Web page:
Ryanair will shift investment away from UK after Brexit vote
Irish airline plans to pivot all of its growth into the European Union
Ryanair is very unlikely to deploy new planes on United Kingdom routes next year and will focus on the European Union instead after Britain voted to leave the bloc, the Irish airline said. (Photograph: Jason Alden/Bloomberg)
Ryanair is very unlikely to deploy new planes on United Kingdom routes next year and will focus on the European Union instead after Britain voted to leave the bloc, the Irish airline said on Monday. The Irish low-cost airline, Europe’s largest by passenger numbers, flies 40 million of its 100 million-plus passengers a year to and from the United Kingdom and has its largest hub at London’s Stansted Airport.
Its shares have fallen over 23 per cent since the United Kingdom voted on Thursday to leave the European Union. Chief executive Michael O’ Leary, one of the most vocal business leaders campaigning in favour of continued EU membership, had repeatedly warned he would cut investment in Britain if it voted to leave.
“It’s unlikely we will base any additional aircraft in the UK in 2017 as they will be allocated to European Union airports instead,” a Ryanair spokeswoman said in an emailed reply to questions.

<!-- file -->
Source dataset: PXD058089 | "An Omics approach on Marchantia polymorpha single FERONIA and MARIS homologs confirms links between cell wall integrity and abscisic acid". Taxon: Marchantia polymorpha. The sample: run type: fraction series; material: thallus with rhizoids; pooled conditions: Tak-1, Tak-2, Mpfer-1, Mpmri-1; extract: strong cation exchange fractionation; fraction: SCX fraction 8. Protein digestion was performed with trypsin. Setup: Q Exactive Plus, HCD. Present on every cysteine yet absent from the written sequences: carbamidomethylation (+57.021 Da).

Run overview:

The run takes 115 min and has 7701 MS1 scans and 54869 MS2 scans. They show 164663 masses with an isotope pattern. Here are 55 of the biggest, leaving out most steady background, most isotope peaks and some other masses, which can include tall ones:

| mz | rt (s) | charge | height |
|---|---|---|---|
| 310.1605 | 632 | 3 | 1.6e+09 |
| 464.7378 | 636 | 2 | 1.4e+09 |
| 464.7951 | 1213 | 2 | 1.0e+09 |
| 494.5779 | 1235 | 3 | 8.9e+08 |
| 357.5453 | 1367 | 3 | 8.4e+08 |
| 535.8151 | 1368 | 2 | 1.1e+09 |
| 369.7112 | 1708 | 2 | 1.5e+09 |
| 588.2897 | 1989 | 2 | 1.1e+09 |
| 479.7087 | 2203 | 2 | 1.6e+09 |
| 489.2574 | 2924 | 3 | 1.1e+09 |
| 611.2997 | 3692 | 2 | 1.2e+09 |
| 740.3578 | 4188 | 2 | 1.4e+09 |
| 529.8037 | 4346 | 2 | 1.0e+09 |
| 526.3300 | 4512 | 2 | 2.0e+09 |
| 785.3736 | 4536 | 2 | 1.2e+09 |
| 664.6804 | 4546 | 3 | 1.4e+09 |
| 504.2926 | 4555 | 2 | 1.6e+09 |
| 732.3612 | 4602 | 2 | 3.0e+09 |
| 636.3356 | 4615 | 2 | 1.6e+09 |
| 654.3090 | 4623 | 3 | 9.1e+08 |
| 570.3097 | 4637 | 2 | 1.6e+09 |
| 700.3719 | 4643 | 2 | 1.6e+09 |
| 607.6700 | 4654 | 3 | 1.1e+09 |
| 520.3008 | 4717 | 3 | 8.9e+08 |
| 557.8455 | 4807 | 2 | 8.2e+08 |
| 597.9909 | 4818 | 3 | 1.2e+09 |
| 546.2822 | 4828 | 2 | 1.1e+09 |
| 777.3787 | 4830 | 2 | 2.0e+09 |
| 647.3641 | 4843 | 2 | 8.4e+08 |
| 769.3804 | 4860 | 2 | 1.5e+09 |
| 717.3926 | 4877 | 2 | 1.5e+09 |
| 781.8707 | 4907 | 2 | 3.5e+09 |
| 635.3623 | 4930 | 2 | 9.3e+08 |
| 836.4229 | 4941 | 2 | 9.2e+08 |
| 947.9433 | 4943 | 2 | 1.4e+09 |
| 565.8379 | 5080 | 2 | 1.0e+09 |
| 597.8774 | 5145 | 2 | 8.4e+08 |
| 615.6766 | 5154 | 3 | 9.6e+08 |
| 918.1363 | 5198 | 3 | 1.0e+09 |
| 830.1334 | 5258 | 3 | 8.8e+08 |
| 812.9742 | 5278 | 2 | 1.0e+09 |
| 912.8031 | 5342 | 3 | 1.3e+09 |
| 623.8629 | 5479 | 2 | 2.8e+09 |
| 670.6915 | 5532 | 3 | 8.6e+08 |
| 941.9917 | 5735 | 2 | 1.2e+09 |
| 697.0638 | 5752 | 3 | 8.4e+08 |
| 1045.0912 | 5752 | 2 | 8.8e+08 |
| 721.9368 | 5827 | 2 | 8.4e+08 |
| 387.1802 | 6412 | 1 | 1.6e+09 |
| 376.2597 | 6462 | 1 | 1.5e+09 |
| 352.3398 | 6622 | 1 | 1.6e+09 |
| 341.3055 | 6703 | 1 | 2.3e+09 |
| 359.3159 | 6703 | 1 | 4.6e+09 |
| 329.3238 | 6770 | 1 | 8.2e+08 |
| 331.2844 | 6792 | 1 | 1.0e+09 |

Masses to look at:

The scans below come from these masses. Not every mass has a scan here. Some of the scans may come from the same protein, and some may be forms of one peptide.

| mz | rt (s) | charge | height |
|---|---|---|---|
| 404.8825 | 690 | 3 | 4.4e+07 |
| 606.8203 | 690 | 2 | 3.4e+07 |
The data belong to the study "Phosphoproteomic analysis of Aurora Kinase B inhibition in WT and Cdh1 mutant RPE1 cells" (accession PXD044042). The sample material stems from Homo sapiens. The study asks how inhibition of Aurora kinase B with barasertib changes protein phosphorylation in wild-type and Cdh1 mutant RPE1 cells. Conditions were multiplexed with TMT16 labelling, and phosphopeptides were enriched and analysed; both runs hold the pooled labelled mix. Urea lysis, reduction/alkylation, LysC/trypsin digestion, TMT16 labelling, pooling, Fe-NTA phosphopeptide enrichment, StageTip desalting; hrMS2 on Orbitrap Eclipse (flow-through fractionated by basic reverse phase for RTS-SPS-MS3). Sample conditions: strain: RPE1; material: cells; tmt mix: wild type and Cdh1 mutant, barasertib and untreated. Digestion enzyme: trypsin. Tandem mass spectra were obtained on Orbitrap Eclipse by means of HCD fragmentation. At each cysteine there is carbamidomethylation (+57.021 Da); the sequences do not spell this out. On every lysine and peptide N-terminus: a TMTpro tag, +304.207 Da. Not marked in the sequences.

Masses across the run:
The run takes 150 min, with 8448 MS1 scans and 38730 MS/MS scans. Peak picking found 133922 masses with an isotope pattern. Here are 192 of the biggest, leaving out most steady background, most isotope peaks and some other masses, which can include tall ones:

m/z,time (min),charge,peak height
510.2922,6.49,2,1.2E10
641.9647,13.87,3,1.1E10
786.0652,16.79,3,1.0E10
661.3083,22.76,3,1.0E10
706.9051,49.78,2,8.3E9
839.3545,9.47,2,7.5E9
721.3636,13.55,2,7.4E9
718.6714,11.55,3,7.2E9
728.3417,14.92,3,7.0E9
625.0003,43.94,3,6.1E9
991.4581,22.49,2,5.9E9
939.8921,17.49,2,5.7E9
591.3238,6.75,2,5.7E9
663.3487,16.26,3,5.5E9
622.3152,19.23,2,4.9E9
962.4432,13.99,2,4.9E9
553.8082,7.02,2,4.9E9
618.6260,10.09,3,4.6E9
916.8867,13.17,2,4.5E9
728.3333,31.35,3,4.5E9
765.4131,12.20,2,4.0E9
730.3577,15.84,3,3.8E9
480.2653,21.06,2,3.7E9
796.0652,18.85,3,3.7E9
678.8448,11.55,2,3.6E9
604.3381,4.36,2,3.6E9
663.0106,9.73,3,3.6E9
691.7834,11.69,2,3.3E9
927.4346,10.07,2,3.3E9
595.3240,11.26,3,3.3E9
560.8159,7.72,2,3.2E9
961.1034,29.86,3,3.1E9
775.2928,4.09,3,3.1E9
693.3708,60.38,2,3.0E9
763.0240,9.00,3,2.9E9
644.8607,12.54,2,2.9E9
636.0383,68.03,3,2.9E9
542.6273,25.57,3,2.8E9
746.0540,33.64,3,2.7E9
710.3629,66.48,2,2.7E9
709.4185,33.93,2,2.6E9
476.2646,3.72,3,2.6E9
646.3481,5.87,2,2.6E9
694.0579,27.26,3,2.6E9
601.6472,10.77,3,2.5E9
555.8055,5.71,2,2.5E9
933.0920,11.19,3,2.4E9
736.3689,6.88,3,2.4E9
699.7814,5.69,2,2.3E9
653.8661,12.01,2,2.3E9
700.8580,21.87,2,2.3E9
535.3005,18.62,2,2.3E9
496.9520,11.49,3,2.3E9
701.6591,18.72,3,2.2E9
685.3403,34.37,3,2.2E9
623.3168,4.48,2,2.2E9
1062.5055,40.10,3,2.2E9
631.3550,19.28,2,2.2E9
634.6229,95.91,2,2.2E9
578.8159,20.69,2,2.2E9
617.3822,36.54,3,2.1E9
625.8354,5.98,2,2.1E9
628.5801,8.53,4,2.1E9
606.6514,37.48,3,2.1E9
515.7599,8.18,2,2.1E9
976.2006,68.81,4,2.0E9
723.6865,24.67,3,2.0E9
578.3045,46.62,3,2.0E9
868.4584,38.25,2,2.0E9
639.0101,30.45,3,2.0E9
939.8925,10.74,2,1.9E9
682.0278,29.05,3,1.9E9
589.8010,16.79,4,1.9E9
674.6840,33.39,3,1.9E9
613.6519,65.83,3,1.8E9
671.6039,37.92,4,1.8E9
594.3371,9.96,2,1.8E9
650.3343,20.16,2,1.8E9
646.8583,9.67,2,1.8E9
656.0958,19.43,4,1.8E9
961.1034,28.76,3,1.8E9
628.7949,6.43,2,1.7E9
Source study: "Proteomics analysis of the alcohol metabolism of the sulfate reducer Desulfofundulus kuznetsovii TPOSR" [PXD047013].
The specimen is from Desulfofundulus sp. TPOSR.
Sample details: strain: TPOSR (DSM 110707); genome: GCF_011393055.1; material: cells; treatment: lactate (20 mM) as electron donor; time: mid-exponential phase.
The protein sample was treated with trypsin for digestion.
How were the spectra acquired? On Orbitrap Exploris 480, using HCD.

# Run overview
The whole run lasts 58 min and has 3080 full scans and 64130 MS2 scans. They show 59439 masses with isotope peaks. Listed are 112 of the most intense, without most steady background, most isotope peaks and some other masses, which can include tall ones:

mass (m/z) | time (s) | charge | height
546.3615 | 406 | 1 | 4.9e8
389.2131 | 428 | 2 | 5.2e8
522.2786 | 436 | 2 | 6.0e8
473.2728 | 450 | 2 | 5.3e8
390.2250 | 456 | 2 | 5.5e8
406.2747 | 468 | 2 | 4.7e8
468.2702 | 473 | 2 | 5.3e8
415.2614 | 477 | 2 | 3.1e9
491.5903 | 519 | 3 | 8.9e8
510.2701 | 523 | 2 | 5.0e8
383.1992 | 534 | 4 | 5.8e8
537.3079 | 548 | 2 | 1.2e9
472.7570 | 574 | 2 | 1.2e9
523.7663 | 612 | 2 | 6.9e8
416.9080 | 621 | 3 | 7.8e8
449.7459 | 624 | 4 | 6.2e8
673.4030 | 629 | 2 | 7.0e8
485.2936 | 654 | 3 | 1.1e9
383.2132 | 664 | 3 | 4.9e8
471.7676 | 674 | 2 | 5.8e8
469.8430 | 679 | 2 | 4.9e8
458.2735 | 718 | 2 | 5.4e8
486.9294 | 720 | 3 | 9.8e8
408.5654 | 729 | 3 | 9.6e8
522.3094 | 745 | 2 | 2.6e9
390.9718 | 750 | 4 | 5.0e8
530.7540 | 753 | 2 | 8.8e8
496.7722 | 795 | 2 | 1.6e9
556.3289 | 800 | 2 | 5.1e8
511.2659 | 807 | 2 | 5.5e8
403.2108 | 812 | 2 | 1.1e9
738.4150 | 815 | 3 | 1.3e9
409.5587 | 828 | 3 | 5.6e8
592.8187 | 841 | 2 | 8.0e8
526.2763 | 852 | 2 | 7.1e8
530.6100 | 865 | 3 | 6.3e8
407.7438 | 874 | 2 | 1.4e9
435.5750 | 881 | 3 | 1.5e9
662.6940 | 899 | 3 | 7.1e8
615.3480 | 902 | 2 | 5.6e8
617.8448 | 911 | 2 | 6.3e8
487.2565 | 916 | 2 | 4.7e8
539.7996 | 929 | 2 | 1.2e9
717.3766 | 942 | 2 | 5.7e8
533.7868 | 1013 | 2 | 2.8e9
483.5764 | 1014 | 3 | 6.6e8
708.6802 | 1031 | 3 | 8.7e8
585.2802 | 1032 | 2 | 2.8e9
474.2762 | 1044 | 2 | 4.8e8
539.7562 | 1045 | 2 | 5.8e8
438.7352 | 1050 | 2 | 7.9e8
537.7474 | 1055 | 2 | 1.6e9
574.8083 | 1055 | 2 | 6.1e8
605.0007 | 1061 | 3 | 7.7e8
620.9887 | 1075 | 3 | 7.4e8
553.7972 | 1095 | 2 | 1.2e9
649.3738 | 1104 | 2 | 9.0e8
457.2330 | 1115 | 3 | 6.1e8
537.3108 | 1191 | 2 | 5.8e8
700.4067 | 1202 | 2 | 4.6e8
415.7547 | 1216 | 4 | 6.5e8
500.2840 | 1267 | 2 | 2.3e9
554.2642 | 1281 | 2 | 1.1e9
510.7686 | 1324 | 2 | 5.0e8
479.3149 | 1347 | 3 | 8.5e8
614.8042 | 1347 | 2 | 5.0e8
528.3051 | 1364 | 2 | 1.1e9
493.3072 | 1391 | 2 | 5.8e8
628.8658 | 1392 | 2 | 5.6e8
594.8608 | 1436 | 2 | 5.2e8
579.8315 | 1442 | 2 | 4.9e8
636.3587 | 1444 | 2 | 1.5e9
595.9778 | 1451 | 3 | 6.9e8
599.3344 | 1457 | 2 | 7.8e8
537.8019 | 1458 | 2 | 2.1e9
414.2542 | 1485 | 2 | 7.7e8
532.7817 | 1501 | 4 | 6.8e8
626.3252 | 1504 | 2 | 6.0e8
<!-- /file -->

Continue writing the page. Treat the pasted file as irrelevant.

Earlier on Monday O’Leary told the Wall Street Journal the airline planned to “pivot all of our growth into the European Union,” but that the airline’s overall growth targets remained unchanged. The Irish-registered airline said it may consider setting up a UK operating licence if Britain fails to secure full access to European Union’s Open Skies air traffic system. Ryanair expects passenger volumes from the United Kingdom will grow relative to last year, but that fares would be lower, the spokeswoman said.
However, weakness in sterling, whose value has fallen from €1.31 to €1.20 since Britain’s vote, is likely to have a negative impact on Ryanair’s earnings, which are reported in euros.